You Could Be Eating Up To 11K Plastic Bits Per Year

Honestly, it probably doesn't come as a very big shock to the mindful consumer that choosing to incorporate meat and dairy into your diet probably means that you are going to be ingesting some things that you might not necessarily have expected.

All kinds of bizarre additives, preservatives, fillers and binders go into a plethora of the food we eat, and we may not even know it.

While some people choose to deny that climate change is happening and that potentially harmful ingredients sometimes make their way into our food to cut production costs, a study by the University of Ghent in Belgium actually shows that extremely small plastic particles are often found in our seafood. In fact, those who do eat seafood could be ingesting up to 11,000 of these micro plastics every single year.

Yikes, ya'll.

If it provides you any solace, researchers did find that 99 percent of these microscopic plastic particles do usually pass through the body without causing any alarm. However, as Sky News points out, that leaves a pesky little 1 percent that sticks around, and we don't know what that 1 percent is capable of -- yet. What we do know is that the particles will build up in the body over time, and that could have harmful consequences.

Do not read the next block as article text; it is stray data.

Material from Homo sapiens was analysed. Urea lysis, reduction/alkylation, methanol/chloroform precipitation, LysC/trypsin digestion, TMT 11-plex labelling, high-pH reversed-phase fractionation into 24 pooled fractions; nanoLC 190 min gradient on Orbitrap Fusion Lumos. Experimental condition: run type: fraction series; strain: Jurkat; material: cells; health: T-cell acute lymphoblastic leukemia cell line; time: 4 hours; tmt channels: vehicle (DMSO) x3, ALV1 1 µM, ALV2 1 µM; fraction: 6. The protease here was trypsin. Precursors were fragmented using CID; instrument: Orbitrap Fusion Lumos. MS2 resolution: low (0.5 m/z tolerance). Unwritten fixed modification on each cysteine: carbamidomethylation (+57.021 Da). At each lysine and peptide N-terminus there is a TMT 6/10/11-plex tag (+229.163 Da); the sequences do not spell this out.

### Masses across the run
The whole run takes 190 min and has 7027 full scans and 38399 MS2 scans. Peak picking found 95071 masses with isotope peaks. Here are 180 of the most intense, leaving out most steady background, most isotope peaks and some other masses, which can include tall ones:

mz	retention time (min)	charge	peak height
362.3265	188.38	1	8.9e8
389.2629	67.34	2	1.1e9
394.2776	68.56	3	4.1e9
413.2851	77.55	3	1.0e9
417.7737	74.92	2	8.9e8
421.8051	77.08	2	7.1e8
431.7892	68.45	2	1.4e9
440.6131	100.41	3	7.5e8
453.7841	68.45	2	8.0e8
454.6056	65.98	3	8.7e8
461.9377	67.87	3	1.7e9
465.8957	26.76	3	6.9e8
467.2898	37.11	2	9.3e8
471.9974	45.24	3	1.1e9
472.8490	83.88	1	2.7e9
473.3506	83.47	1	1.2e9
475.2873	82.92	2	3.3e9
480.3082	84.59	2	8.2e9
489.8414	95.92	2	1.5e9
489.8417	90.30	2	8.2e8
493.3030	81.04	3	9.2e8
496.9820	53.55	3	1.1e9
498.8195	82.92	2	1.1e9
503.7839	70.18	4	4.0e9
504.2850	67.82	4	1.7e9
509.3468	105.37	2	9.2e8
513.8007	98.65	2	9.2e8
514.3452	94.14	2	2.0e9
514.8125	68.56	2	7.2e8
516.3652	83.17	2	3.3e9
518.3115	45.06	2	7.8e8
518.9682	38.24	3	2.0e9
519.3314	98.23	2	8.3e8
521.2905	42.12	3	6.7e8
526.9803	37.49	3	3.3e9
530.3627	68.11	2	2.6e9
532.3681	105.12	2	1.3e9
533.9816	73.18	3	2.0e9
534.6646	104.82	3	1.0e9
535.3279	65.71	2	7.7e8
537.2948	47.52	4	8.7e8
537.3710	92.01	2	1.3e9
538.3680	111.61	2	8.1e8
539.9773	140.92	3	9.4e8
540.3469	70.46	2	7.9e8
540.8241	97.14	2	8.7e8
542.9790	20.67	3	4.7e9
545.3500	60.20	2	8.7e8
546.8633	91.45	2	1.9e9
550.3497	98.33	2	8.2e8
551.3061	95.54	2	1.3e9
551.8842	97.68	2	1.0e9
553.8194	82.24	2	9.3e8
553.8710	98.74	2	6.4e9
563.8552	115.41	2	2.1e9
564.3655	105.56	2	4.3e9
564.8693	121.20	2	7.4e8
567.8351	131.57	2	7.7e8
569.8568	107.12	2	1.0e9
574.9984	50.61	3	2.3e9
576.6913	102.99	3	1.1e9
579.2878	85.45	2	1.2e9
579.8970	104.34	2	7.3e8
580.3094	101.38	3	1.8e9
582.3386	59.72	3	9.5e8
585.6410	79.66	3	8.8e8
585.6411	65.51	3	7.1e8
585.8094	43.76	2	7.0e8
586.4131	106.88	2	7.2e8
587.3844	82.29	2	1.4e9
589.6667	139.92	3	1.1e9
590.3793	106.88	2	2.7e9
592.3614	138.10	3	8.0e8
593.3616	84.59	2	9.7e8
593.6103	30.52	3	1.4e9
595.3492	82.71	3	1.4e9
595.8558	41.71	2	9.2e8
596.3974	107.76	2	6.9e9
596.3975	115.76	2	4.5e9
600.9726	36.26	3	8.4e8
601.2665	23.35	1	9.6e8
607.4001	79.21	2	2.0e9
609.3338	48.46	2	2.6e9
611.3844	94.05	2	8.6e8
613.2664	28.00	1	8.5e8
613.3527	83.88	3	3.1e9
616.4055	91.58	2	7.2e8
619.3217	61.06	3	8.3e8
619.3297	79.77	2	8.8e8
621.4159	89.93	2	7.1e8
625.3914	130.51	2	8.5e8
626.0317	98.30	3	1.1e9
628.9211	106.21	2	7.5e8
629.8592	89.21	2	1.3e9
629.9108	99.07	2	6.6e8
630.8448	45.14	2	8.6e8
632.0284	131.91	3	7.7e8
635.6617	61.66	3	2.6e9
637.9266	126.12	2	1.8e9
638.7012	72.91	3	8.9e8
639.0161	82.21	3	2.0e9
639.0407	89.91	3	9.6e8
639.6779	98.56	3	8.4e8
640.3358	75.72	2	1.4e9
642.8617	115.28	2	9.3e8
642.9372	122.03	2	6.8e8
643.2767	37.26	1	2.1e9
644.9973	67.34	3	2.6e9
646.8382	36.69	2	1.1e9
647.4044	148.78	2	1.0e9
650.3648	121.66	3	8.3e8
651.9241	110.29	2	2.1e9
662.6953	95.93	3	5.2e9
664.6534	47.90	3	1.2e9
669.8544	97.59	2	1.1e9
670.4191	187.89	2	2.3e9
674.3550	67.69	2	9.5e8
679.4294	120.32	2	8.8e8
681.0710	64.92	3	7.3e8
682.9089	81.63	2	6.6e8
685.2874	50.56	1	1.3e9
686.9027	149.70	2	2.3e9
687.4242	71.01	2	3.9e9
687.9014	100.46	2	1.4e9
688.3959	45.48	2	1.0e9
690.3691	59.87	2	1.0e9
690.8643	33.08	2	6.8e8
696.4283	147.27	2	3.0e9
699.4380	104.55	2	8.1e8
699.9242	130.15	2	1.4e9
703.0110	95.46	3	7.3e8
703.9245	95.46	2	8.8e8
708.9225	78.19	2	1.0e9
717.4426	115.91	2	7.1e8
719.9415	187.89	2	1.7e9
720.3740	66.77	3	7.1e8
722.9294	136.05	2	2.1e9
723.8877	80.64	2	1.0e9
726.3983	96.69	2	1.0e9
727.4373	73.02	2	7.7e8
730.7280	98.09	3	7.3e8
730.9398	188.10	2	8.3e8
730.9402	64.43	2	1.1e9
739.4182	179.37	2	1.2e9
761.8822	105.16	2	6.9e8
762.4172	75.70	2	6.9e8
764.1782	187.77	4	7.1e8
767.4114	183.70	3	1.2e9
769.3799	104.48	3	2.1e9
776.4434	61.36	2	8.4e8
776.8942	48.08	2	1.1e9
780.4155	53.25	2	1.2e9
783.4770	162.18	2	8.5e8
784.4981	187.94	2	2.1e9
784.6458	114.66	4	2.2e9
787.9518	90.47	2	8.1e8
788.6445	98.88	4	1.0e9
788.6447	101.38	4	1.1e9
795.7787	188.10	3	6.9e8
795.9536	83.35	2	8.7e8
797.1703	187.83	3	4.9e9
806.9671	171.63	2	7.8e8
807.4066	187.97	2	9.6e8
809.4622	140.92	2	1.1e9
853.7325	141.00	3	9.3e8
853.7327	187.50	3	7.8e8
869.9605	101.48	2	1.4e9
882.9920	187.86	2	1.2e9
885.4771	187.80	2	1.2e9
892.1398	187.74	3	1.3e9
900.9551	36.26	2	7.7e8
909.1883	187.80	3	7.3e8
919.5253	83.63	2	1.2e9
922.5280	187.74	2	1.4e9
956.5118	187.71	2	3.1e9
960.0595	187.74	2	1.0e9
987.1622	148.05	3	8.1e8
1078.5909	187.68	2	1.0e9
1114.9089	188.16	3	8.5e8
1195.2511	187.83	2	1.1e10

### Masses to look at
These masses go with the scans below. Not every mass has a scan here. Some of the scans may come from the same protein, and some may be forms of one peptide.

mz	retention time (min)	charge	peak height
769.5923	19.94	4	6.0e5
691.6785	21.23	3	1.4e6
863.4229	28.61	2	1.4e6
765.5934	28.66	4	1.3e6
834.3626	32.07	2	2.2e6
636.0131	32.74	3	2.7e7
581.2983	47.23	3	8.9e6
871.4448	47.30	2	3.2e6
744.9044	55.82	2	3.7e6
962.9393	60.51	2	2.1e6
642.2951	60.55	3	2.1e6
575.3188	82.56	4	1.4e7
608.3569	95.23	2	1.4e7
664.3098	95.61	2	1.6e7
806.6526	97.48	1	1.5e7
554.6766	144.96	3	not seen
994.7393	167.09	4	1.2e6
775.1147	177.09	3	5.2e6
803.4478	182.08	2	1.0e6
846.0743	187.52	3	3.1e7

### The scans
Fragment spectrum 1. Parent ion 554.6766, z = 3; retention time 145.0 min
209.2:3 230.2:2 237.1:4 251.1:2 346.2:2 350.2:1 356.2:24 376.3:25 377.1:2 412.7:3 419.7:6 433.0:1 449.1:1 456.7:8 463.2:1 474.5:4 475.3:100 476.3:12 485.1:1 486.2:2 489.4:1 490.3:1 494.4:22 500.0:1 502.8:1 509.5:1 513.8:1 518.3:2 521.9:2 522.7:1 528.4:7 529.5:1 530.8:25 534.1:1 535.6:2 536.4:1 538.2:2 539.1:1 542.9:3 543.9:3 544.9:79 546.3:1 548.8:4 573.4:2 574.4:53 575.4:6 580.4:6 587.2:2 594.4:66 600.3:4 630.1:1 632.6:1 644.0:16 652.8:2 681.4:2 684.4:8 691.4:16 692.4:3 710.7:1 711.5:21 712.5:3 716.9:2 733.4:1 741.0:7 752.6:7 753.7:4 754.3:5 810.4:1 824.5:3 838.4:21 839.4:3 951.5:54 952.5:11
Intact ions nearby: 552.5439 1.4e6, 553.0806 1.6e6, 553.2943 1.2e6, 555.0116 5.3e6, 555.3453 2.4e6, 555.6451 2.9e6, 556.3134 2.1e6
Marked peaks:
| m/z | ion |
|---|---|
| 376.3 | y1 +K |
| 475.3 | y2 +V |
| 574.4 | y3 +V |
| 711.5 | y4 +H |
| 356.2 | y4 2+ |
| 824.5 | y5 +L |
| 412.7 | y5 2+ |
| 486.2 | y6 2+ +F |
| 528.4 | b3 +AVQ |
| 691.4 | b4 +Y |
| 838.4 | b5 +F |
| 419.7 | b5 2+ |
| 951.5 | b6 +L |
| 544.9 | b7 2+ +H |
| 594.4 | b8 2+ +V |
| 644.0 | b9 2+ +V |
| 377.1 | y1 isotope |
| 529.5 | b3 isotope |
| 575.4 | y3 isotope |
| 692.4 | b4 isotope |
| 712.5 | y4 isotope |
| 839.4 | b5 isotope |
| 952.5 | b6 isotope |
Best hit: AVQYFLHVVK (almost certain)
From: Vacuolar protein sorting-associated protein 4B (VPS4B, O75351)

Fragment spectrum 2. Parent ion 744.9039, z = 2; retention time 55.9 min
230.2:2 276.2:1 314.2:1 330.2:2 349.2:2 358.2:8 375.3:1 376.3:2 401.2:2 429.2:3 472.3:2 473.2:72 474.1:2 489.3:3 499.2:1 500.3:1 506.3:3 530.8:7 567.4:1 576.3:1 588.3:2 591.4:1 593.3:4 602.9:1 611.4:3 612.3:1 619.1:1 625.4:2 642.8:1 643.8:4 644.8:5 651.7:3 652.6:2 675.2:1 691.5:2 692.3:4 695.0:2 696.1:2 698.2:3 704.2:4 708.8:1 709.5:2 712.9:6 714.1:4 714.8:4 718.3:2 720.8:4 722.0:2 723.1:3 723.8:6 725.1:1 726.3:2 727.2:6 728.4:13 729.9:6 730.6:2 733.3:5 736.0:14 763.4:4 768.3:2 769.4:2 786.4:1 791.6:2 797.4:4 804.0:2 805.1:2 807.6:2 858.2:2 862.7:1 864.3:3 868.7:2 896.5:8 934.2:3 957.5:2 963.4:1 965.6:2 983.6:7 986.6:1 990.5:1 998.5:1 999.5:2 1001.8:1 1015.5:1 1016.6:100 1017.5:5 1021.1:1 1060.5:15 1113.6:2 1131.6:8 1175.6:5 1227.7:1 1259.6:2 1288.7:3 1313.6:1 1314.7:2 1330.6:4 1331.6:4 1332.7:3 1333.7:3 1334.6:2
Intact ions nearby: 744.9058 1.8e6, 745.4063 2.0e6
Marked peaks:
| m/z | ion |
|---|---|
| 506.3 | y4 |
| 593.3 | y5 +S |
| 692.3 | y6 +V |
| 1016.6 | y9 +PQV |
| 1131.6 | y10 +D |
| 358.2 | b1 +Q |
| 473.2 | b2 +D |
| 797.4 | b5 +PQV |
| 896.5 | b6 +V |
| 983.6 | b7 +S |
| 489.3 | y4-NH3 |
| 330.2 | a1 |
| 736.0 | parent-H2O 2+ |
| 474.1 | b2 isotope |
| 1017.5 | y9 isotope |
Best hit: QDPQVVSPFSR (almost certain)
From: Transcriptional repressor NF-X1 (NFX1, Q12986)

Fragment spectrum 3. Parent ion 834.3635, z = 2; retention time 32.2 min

"Now we've established that they do enter our body and can stay there for quite a while, we do need to know the fate of the plastics," Dr. Colin Janssen, who led the research, told Sky News.

"Where do they go? Are they encapsulated by tissue and forgotten about by the body, or are they causing inflammation or doing other things?

"Are chemicals leaching out of these plastics and then causing toxicity? We don't know and actually we do need to know," says Janssen.

So, ultimately, the responsibility to fix this mess falls down to -- you guessed it -- us. We need to do better, help clean up the world's oceans, and stop harming our earth and the creatures inside of it.

You can go check out Sky Ocean Rescue's campaign to help clean up our oceans here.